Saturday, August 11, 2012

QUICK TAKE REVIEW Loverly LADY at Reagle By Beverly Creasey

Here’s what the Reagle Music Theatre does better than anyone else: They can amass forty or more choristers on stage for a production number. That’s eighty tapping, twirling, accomplished feet, dancing and acting (and singing, of course) the heck out of a showstopper like “Get Me to the Church on Time.” They practically bring down the house.

Yes, Reagle has a British accent this month, presenting (husband and wife) Broadway actors, Sarah Pfisterer and Rick Hilsabeck, in MY FAIR LADY (through Aug. 19th). Yes, Pfisterer and Hilsabeck have gorgeous voices but so do the local actors Reagle is famous for. Artistic director Robert Eagle has a history of mixing Boston area actors (both Equity and Community) with Broadway pros for maximum result.

Director Larry Sousa bumps up the comedy in this MY FAIR LADY, affording extra giggles for those of us who’ve seen it a hundred times. Even Eliza gets some shtick to pull off but the best thing in Sousa’s show is Harold “Jerry” Walker as Alfred P. Doolittle. Eliza’s raucous dad steals the show “With a Little Bit of Luck” and his fond farewell to the ladies as he struggles to get himself to the altar. Sousa, music director Dan Rodriguez and choreographer Rachel Bertone fashion an English hoedown with dustmen, flower girls, buskers and Pearly royalty for the wild and wooly celebration---in direct contrast to the hilarious inertia of the Ascot Gavotte.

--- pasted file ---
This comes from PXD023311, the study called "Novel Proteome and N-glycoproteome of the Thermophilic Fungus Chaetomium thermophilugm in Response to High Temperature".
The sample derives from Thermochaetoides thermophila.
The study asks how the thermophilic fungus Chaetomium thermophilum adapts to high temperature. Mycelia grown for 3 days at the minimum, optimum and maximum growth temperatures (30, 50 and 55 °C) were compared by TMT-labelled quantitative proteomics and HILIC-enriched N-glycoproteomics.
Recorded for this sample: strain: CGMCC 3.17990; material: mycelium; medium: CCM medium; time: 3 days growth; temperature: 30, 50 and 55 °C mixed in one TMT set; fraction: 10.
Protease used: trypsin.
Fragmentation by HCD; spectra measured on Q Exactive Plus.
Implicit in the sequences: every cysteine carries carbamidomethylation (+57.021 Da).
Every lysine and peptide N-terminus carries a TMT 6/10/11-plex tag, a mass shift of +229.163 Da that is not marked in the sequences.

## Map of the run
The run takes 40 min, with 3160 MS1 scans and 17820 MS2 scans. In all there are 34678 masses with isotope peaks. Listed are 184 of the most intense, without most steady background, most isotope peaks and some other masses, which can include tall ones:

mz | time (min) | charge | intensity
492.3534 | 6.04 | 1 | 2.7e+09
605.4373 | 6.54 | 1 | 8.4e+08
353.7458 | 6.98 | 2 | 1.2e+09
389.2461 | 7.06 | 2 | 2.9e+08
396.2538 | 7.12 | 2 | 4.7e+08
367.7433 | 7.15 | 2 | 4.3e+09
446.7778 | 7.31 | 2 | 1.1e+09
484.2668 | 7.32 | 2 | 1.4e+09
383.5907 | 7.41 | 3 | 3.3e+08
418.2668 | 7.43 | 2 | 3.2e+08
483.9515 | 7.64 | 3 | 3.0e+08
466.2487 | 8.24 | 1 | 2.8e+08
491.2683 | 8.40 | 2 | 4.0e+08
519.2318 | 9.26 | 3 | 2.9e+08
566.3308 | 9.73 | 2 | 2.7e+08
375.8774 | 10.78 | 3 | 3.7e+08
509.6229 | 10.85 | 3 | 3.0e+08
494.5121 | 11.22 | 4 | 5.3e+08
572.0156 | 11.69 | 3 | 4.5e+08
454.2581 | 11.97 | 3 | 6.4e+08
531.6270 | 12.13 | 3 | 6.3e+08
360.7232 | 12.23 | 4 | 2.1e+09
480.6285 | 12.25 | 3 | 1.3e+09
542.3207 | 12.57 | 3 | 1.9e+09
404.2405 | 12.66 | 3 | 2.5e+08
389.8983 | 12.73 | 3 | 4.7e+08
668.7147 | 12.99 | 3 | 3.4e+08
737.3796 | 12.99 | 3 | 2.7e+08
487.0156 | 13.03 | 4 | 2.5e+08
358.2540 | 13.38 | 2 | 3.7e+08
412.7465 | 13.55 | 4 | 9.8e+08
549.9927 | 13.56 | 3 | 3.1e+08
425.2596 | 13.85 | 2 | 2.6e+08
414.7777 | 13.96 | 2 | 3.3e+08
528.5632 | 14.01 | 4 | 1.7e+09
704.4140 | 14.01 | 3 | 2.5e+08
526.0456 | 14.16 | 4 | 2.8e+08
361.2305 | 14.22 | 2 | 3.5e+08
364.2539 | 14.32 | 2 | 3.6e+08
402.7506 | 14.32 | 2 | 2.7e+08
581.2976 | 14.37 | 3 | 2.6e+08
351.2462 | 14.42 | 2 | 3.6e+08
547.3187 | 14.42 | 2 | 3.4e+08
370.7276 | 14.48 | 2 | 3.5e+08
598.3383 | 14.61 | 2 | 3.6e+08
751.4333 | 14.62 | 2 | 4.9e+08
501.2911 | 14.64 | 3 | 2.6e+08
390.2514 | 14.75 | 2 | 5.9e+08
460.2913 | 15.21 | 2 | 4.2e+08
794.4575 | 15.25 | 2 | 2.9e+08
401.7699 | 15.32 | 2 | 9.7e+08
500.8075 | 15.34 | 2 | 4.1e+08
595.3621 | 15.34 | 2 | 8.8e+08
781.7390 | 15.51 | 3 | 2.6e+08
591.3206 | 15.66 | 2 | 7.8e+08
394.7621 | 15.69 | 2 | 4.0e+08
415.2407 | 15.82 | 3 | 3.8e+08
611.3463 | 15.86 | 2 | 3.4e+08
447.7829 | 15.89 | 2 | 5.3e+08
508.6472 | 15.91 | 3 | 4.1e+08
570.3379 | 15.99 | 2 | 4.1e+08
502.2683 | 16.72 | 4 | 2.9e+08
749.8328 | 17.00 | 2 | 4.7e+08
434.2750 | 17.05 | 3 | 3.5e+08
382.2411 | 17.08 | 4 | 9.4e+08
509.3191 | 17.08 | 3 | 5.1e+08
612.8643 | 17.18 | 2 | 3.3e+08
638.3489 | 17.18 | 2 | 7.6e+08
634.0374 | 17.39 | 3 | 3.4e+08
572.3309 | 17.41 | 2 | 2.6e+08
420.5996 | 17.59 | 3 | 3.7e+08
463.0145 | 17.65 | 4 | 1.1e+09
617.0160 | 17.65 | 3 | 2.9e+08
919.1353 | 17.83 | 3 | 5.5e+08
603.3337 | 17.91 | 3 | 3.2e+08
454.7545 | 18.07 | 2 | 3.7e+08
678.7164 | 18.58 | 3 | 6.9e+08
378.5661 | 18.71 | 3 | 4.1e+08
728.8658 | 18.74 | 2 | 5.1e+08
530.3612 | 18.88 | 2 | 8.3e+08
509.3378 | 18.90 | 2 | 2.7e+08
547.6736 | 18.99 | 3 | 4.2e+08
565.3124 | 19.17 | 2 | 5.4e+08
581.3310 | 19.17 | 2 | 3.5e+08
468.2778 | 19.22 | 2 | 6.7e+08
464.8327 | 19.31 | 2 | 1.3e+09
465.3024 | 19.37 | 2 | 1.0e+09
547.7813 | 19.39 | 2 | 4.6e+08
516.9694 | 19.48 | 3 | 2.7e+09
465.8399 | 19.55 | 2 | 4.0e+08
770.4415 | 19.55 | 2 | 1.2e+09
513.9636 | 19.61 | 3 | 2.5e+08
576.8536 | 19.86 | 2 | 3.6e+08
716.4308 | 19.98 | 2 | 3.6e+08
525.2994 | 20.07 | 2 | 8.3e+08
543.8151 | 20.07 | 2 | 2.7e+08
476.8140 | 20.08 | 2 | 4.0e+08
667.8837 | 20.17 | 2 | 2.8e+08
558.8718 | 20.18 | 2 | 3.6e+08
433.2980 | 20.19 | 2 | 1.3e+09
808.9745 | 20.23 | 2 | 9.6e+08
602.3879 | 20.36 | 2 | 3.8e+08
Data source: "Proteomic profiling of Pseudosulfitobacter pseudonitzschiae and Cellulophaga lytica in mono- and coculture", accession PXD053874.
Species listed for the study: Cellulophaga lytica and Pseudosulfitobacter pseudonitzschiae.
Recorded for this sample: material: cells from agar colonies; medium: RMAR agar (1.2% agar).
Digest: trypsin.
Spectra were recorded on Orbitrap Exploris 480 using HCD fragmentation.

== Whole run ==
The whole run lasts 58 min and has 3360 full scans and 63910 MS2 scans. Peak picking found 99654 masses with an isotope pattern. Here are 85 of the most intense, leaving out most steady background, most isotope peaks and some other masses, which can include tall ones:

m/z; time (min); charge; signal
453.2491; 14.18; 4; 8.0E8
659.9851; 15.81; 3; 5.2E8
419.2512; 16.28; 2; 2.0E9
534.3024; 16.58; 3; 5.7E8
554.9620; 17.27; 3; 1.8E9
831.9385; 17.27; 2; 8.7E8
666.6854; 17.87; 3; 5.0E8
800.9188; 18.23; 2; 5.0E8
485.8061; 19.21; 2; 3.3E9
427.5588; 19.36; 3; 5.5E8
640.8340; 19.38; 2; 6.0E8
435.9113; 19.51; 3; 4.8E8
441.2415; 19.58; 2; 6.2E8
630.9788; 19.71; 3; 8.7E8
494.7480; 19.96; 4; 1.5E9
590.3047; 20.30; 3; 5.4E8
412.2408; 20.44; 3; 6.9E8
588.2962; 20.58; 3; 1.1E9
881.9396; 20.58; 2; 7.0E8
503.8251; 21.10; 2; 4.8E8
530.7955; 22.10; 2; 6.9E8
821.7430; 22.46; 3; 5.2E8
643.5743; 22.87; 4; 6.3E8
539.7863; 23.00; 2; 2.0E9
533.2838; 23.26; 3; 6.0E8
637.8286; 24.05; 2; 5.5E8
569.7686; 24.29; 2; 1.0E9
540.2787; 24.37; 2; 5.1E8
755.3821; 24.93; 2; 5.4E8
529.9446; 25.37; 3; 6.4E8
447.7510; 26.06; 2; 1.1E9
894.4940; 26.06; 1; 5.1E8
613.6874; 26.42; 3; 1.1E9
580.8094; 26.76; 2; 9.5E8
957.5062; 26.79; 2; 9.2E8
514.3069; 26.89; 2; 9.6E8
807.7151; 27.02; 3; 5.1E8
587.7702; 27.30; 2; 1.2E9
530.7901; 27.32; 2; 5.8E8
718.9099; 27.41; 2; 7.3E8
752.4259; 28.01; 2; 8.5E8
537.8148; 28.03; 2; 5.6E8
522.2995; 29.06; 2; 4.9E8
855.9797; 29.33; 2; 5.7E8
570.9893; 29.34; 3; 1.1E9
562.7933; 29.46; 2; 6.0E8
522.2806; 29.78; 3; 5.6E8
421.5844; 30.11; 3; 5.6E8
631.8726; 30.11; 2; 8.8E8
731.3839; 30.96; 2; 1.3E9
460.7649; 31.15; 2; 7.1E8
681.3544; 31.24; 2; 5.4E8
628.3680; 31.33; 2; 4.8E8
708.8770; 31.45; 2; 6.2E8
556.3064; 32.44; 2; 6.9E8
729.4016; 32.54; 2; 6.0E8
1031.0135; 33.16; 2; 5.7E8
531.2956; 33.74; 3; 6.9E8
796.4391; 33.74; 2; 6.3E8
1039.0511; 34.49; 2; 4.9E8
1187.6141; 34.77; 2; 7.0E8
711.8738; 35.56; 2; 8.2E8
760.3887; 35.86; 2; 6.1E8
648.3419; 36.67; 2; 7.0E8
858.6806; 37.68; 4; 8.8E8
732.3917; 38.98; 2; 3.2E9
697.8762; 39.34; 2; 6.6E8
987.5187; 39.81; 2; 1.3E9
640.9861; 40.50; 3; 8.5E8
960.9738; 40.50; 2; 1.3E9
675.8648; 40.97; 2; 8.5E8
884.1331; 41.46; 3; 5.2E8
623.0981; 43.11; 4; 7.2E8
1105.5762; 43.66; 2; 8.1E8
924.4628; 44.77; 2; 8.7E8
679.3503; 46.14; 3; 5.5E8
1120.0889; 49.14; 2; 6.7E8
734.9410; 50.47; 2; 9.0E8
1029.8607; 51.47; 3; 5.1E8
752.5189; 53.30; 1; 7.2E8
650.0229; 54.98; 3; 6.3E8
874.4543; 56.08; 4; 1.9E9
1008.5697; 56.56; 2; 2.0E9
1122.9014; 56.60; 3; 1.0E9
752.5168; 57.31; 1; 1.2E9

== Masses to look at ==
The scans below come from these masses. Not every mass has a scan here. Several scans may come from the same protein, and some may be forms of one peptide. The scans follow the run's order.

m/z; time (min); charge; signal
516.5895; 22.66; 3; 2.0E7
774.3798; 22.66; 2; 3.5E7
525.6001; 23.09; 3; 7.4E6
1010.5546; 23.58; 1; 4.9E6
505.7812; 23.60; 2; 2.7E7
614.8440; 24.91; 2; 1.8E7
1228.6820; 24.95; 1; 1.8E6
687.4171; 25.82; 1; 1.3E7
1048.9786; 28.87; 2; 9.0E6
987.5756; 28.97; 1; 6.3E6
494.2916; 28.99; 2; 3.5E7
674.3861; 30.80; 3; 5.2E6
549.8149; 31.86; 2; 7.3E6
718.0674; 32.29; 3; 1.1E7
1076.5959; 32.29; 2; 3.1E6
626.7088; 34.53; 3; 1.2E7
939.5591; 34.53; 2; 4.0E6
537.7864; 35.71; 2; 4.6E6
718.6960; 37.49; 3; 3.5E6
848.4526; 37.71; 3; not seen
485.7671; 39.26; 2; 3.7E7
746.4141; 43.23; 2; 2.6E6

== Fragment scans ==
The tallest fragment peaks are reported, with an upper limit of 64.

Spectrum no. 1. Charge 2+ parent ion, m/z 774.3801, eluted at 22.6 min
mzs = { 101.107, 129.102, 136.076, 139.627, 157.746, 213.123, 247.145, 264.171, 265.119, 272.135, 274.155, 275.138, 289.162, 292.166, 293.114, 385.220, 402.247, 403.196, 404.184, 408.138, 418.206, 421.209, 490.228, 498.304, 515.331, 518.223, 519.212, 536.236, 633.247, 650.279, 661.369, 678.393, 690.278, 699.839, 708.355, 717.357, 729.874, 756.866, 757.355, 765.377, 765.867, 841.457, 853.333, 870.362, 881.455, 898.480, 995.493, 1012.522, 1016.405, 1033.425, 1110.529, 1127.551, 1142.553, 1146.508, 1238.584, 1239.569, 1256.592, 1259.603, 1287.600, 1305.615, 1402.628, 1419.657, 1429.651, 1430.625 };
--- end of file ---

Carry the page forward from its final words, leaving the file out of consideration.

Cecil Beaton would be pleased with the black and white splendor at the Ascot Races--- and Eliza’s pained efforts to contain her excitement over her horse (another wonderful comic touch) made the number even more delicious. How she could resist Robert St. Laurence as Freddie is beyond me. His serenade “On the Street Where You Live” is one of this musical’s highlights…and he makes her “Show Me” even funnier by being totally clueless.

Kudos to Donna Sorbello for a wry and elegant performance as Henry’s supremely wise mother and to the Cockney Quartet, made especially delightful with David Carney’s flawless, orchestral whistling. The only hitch is Reagle’s pesky sound system (which in past performances screamed feedback but that has evidently been fixed). Alas, opening night featured major amplification and distortion problems with the microphones, especially on the high notes for the two leads.